When a brand nearly stopped the band’s comeback

When a brand nearly stopped the band’s comeback

It is May 1970 and the classic pop song “Lola” by the Kinks is about to be released. A lot is riding on the song, the Kinks haven’t had a top ten hit for a number of years. 

It’s a great song and it begins…

I met her in a club down in old Soho

Where you drink champagne, and it tastes just like Coca-Cola

See-oh-el-aye cola

She walked up to me and she asked me to dance

I asked her her name and in a dark brown voice, she said Lola

El-oh-el-aye Lola la-la-la-la Lola

And ends…

Well I’m not the world’s most masculine man

But I know what I am and I’m glad I’m a man

And so is Lola

La-la-la-la Lola la-la-la-la Lola

Lola la-la-la-la Lola la-la-la-la Lola

But on the eve of its release, the band were informed that the BBC were going to ban it.

Given this was back in 1970 and the song is all about a romantic encounter between a young man and a transvestite you might well suspect that it was the storyline that was the cause of all the fuss.


However, the real reason was a completely different one. The BBC had decided that it wouldn’t play it because of the clear reference to “Coca-Cola”, which went against their “no product placement” policy.

Given that Davies had written the song to be a comeback hit for the band ; as he was to say in his autobiography, he wanted something that would “sell in the first five seconds”, he wasn’t about to let it be banned.

The problem was, back in those pre-internet, pre-sound-file days, the Kinks were on tour in the U.S. while the ‘Lola’ master tapes were back in U.K.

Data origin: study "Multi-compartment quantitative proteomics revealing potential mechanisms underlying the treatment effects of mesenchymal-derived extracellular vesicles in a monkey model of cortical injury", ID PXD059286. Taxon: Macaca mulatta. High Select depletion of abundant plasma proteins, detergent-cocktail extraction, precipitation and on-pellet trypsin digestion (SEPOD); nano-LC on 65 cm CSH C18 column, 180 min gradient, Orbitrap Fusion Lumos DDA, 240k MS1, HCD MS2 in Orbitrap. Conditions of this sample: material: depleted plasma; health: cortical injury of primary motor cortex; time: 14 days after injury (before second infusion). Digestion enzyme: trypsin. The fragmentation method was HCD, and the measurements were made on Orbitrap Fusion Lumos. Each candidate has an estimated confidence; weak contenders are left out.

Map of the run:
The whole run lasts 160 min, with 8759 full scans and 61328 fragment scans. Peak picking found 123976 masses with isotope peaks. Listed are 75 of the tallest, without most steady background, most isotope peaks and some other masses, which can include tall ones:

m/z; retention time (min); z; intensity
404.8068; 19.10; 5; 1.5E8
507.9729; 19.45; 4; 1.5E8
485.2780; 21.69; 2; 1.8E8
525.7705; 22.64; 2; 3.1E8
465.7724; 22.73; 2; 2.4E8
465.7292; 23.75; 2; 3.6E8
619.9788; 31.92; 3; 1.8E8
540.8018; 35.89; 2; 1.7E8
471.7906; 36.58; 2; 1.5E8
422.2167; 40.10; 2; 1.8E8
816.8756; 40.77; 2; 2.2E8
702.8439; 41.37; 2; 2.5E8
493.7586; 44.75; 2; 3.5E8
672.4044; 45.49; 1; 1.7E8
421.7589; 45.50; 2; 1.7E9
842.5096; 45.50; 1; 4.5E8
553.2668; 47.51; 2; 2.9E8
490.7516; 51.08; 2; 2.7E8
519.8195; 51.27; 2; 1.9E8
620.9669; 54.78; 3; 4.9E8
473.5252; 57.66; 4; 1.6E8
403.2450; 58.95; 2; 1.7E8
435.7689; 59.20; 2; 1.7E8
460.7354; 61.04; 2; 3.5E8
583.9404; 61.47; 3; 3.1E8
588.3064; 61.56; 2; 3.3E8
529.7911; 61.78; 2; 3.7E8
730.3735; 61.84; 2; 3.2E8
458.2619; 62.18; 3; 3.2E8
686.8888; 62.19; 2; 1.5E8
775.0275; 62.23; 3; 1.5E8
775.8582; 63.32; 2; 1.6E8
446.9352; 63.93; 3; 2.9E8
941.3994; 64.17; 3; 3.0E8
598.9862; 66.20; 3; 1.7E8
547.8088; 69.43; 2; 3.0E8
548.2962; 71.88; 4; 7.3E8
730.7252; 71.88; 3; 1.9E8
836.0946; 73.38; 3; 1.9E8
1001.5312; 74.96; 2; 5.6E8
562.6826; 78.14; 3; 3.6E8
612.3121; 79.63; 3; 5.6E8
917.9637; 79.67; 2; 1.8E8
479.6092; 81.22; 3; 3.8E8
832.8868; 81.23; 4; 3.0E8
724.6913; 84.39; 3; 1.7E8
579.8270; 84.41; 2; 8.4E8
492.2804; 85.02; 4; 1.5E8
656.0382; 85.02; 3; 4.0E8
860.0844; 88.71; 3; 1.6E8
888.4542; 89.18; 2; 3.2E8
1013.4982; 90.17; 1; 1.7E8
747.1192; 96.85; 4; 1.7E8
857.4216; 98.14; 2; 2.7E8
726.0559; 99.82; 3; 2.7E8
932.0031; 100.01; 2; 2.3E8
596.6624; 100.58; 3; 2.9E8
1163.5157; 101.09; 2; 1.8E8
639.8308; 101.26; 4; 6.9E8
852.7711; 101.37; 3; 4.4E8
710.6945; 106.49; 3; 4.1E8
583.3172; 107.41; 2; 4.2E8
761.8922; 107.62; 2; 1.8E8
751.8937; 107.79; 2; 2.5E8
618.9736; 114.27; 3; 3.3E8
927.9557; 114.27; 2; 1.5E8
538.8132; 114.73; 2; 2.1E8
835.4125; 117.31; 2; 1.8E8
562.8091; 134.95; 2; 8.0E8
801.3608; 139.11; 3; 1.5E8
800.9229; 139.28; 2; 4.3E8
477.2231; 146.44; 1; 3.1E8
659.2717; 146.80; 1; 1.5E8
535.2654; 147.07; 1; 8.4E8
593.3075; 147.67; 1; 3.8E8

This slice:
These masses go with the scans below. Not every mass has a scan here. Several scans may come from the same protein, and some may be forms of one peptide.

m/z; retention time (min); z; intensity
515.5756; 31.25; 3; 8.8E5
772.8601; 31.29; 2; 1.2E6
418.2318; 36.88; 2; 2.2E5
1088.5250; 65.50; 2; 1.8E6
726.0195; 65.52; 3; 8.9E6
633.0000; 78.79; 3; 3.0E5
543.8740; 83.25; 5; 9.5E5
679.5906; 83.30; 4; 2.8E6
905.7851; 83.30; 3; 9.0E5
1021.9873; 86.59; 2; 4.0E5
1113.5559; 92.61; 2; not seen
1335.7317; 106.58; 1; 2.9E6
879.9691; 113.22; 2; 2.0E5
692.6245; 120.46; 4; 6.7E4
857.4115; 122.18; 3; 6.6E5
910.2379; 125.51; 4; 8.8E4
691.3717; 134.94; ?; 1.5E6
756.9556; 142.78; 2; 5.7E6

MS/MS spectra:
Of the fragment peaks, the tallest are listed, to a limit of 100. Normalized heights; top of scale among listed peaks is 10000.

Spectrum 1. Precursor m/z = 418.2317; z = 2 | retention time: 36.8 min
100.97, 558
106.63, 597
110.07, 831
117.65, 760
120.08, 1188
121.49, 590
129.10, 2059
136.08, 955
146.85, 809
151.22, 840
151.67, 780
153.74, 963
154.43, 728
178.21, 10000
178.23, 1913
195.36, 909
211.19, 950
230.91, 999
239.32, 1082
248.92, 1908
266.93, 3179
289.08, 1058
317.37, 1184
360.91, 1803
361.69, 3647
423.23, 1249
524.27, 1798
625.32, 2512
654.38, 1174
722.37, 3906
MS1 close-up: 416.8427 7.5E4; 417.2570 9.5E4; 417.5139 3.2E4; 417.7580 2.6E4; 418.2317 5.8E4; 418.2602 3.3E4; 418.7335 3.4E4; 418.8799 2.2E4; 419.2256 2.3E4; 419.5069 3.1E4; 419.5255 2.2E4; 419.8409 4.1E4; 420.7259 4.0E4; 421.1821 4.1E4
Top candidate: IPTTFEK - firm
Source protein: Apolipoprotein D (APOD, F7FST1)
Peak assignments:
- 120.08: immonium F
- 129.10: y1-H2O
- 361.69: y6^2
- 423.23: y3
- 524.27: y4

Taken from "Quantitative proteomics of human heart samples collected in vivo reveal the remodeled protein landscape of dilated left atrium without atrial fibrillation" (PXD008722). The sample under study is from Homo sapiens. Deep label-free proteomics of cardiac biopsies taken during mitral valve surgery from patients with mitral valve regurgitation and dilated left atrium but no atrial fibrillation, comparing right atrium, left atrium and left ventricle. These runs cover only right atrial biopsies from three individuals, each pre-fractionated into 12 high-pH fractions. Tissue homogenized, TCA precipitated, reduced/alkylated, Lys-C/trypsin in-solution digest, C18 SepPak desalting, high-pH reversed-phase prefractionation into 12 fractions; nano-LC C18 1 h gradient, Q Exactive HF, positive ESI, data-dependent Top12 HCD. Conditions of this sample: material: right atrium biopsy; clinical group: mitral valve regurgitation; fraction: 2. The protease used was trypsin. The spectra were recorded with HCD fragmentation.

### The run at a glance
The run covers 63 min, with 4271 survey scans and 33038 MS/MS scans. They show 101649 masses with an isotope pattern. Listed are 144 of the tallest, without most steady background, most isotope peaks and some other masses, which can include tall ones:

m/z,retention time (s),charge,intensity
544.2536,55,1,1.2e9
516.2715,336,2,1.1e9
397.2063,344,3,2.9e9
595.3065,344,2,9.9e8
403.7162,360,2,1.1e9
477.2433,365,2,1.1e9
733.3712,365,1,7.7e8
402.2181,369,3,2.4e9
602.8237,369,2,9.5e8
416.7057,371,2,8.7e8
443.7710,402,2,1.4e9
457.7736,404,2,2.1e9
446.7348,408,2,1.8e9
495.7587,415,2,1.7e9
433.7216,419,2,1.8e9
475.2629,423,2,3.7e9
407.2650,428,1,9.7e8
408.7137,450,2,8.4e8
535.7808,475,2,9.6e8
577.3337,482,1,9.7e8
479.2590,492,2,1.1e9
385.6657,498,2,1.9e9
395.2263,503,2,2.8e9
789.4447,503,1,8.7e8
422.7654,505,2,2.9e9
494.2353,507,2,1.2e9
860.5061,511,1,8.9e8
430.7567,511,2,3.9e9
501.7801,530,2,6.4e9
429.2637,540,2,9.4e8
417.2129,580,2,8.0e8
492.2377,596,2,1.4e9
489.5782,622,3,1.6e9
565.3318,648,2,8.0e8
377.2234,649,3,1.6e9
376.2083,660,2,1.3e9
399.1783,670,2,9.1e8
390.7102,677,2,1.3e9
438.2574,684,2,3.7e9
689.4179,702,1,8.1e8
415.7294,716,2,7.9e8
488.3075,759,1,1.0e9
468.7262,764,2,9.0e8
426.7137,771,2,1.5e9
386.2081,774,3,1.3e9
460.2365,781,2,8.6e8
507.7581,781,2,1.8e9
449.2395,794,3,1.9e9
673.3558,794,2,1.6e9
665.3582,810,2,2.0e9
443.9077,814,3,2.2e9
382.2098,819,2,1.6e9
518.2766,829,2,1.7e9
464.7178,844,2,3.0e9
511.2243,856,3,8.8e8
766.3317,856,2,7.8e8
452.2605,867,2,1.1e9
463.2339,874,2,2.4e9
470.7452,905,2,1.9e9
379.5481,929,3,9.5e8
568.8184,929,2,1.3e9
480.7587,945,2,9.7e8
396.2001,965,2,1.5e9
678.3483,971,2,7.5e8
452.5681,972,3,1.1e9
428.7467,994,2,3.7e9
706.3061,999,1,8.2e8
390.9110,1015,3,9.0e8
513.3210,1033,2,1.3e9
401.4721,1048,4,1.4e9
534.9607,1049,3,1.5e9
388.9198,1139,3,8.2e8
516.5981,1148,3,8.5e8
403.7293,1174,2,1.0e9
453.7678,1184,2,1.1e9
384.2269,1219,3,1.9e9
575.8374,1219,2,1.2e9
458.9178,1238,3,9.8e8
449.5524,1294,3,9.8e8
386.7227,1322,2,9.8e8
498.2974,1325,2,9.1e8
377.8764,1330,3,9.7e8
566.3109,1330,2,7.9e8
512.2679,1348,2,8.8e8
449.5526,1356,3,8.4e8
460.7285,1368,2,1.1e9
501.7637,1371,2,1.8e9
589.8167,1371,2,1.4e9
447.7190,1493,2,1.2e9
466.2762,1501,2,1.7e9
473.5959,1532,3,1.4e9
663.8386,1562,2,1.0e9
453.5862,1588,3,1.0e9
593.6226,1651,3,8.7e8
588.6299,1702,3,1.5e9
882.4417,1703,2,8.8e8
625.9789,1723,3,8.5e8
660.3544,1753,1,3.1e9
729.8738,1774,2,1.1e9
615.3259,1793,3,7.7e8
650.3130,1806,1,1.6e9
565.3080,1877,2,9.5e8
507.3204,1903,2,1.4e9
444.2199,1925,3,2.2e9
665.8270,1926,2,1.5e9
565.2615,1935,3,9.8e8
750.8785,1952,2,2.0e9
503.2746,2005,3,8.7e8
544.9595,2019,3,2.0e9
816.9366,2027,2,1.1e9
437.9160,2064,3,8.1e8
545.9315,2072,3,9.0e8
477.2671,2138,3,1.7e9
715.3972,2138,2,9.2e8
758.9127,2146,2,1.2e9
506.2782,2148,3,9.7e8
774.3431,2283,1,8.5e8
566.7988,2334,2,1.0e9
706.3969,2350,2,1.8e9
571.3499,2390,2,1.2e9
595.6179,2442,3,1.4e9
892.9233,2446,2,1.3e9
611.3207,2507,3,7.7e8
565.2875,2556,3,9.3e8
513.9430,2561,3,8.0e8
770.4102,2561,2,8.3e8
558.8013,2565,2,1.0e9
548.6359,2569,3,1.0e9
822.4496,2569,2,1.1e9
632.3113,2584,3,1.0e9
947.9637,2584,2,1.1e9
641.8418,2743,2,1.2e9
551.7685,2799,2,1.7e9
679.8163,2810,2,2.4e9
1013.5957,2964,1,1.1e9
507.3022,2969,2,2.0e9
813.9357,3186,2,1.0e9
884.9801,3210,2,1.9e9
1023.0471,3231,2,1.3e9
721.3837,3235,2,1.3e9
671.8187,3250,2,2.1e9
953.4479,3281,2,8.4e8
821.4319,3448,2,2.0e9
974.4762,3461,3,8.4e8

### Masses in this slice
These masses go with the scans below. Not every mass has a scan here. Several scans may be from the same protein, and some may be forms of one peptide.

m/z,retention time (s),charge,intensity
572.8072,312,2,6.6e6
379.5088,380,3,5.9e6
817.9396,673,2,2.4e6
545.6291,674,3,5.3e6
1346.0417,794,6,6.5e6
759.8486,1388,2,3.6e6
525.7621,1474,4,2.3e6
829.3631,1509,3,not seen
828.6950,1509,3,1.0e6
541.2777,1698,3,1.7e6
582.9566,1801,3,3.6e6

The only solution was for Ray to get on a plane back to London and record some new lyrics.

With a one-day gap in their schedule, Ray left after the band’s May 23rd gig in Minnesota and flew back to the UK to record what was in the end a minimal change. The brand name “Coca-Cola” was replaced with the generic product descriptor “cherry cola”. Ray caught another flight back to the States re-joining the tour for their next gig in Chicago

The revised version, now brand-less, was approved and duly played on the BBC. It went on to be #2 in the U.K. and #9 in the US chart, the massive worldwide hit, Ray and the band so desperately wanted.




Davies describes the piece as: “‘Lola’ was a love song, and the person they fall in love with is a transvestite. It’s not their fault – they didn’t know – but you know it’s not going to last. It was based on a story about my manager.” Supposedly one night, the Kinks’ manager got drunk at a club and started dancing with what he thought was a woman. Toward the end of the night, the transvestite’s stubble started showing, but their manager was too drunk to notice.

As for the champagne that was supposed to taste like Coca-Cola, Ray Davies insists it was real. Asked by a “Q” reader if he’d actually tried it, he replied “I have. I had a Californian champagne that tasted like it, in some kind of L.A. bordello tourist trap.”

Cherry Coke w though tested before was launched in 1985. 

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